by Dr. Jean Uayan (Professor of Church History)
In an article entitled “Religious Demography and Mission Strategy” [International Journal of Frontier Missiology 29:1 (January-March 2012): 13-21], authors Todd M. Johnson and Albert W. Hickman observed trends in religious demography. “Today,” they wrote, “200 million people are on the move, carrying with them their cultural and reli-gious background.” With regard to trends in Christian mission, they also noted that mission to the world’s cities is increasingly important as half of the world’s population is found in cities. According to the data given by the Joshua Project (www.joshuaproject.net/countries.php) there are 1,044,000 Han Chinese, 13,000 Cantonese Han Chinese and 486,000 Filipino-Chinese/Mestizo in the Philippines. It is not clear how many of these Han Chinese are new mi-grants. However, there is no doubt that such immigrants, mainly from the People’s Republic of China, are all over the big cities and even rural areas of the Philippines.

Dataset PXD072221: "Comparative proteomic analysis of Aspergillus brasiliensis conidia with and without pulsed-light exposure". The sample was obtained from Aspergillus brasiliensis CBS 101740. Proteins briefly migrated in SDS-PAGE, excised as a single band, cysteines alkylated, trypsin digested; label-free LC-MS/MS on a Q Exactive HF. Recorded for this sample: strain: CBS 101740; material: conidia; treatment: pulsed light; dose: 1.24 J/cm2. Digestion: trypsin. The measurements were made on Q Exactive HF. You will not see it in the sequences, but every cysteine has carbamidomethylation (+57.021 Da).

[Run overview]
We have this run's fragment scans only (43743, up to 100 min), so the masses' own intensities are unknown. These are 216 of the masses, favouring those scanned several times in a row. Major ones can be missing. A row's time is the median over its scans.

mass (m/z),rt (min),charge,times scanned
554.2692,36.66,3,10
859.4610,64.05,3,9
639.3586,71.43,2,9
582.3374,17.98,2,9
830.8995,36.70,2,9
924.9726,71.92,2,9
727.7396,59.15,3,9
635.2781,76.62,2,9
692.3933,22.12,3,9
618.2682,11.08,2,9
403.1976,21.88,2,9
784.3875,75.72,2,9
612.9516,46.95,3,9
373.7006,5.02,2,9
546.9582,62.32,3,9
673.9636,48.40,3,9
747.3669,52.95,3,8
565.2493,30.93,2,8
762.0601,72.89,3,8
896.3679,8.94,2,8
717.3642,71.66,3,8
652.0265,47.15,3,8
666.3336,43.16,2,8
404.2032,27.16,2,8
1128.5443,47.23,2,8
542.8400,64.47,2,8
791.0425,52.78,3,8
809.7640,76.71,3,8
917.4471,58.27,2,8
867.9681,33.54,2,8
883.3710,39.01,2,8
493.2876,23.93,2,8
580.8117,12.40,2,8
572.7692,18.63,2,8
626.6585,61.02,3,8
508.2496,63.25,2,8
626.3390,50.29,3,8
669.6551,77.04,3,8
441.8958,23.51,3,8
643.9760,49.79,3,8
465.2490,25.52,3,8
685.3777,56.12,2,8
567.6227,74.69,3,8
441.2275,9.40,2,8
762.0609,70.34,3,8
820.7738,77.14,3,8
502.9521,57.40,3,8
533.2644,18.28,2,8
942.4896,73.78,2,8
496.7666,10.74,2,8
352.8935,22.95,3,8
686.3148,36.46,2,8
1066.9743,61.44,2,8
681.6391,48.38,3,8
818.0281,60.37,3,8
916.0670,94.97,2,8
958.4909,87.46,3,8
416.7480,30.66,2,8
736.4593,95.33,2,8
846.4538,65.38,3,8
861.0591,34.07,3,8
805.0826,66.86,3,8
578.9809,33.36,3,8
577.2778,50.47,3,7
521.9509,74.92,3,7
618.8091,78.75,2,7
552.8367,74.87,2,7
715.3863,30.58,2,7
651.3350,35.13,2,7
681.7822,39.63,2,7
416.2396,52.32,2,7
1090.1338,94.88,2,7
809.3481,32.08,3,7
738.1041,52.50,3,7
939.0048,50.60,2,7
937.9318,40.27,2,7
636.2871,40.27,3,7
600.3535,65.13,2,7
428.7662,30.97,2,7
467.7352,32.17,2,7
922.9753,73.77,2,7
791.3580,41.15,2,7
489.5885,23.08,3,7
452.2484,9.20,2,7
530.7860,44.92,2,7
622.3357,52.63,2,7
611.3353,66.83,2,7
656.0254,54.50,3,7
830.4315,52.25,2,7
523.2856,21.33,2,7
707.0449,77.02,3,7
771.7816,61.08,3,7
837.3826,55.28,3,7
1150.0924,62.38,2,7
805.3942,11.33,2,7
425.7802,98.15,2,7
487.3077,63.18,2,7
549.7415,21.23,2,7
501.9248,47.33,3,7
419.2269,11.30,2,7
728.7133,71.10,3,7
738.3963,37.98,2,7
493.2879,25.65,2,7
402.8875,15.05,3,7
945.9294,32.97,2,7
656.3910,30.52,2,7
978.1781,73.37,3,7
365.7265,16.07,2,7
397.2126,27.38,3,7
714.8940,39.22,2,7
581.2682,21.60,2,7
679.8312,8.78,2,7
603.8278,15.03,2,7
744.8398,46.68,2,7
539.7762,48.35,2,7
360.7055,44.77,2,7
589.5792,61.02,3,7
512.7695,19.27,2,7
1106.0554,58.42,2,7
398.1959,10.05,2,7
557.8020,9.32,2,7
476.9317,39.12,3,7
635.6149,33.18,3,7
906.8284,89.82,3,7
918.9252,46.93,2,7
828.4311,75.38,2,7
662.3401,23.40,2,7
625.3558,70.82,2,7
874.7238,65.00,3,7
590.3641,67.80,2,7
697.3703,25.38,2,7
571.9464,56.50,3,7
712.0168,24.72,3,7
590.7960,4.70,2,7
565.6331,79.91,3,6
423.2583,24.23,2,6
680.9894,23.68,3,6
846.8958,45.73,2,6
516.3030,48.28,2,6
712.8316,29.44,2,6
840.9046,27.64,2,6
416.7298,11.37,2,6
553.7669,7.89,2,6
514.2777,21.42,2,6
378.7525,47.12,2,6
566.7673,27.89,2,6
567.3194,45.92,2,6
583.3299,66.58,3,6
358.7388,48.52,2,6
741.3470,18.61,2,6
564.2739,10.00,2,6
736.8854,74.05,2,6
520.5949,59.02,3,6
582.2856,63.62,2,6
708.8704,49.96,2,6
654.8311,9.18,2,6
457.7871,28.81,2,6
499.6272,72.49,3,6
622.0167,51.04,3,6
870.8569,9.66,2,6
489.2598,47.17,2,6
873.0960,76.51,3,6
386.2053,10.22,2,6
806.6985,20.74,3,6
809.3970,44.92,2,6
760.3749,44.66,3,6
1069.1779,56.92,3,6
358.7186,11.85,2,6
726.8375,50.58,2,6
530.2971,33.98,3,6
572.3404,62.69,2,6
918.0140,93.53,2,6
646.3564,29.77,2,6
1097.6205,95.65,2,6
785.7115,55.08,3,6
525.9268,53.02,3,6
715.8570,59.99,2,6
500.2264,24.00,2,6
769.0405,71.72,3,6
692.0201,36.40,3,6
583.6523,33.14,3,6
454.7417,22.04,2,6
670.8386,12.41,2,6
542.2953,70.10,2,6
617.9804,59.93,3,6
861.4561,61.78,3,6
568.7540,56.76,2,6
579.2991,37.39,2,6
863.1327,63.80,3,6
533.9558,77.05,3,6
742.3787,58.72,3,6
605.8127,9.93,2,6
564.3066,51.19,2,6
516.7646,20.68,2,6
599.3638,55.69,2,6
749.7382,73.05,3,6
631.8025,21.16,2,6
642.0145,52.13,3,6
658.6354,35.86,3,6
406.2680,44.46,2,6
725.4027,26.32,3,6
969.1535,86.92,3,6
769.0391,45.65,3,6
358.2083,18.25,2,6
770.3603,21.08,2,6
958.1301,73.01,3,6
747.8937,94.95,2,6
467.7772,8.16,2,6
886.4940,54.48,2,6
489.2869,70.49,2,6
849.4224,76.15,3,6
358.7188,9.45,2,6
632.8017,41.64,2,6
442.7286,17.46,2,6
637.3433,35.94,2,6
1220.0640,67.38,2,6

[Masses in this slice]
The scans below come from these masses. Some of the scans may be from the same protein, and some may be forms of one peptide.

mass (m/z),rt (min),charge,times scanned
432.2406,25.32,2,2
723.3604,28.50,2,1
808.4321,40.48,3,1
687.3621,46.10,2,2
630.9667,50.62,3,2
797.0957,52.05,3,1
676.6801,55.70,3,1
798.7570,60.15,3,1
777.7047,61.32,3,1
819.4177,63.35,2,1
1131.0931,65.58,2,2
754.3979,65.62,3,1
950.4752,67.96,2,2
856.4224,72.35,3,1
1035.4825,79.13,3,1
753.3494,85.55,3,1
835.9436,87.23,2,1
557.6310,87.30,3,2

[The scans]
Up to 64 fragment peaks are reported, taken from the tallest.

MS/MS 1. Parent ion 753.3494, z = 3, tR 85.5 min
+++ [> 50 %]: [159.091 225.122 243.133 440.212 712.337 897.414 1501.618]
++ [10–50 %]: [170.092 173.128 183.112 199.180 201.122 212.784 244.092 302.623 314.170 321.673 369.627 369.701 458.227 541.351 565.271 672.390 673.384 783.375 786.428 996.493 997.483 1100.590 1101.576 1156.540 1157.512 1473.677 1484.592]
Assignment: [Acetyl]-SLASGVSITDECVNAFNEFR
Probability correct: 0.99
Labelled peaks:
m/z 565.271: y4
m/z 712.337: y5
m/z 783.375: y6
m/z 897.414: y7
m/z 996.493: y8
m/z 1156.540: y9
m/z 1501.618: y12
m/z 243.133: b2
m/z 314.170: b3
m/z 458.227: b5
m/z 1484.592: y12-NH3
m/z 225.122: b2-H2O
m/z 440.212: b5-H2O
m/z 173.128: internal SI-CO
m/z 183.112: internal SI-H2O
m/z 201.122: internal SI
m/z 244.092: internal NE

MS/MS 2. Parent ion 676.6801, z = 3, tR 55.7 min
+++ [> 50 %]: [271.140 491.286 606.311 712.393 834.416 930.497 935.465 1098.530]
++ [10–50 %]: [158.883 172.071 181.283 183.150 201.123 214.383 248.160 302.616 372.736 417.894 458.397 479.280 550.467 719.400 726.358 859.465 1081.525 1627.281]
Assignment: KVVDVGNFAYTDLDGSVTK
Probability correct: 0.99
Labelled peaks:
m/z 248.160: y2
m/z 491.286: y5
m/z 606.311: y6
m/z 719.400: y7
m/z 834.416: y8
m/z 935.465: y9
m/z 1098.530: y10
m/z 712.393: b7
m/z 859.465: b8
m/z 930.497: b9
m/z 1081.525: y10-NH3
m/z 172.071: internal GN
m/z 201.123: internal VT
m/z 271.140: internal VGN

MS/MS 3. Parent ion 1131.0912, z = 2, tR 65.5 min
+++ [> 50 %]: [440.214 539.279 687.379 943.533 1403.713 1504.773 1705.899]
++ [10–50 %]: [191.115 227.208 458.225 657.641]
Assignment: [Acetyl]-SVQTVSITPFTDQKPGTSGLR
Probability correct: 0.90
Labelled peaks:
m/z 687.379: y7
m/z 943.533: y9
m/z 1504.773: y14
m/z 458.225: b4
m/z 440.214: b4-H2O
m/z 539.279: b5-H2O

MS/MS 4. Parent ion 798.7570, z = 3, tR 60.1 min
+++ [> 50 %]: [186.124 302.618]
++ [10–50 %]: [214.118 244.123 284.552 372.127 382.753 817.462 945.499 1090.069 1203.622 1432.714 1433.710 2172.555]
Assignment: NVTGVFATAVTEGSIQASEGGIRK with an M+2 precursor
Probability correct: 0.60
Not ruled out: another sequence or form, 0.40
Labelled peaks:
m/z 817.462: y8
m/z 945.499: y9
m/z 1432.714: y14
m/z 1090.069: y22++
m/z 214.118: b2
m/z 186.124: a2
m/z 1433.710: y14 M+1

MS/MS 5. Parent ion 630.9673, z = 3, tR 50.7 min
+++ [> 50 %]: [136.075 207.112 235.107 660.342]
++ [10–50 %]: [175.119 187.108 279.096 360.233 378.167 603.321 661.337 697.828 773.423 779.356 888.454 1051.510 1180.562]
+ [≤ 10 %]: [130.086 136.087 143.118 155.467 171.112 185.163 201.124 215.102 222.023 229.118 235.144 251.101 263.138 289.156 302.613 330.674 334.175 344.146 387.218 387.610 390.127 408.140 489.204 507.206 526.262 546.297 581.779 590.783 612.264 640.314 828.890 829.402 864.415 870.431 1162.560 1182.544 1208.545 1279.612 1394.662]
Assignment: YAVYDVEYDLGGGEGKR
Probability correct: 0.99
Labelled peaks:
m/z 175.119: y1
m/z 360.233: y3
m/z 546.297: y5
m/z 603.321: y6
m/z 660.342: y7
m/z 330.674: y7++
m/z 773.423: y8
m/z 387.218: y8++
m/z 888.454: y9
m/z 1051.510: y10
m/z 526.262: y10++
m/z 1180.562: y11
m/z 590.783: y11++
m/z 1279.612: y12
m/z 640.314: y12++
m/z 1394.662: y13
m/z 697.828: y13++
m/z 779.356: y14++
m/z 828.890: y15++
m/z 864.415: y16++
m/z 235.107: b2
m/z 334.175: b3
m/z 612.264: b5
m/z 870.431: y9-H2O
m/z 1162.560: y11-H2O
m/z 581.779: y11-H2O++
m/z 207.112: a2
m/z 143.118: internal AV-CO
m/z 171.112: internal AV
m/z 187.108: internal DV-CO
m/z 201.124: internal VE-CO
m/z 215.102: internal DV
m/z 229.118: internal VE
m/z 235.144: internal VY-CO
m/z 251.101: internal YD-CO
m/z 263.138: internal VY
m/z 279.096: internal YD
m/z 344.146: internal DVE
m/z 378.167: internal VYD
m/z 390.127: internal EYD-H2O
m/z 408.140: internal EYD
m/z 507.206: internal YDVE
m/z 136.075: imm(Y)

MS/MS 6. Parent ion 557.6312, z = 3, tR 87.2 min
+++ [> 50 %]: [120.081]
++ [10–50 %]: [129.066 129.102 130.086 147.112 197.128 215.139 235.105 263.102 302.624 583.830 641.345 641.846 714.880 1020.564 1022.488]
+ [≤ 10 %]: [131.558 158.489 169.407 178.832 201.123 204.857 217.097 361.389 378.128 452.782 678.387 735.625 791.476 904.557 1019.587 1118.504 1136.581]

Among the 1.044 million Han Chinese, only 12% are Christian adherents/professing Christians and 3% are Evangeli-cals. Among the Filipino-Chinese, 96% are Christian adherents/professing Christians and 11% are Evangelicals. The task of reaching these groups of Chinese, not to mention the 106 million Filipinos in the Philippines, naturally falls on the more than 80 Chinese Evangelical churches and is the prime reason why BSOP exists. Aside from training Chinese Evangelicals to become pastors who go out to share the Gospel of Christ, BSOP intentionally sends out mission teams to partner with the churches in this endeavor. This year, 12 teams were organized, visiting 15 cities and other re-mote areas. Not only did they reach out to the Chinese, they also distributed tracts and shared the Good News to Filipinos of different ethinicity. In this and the following pages, the pictures tell their own stories. For what the teams experienced, enjoyed, and were able to accomplish, to God alone belongs all glory and praise!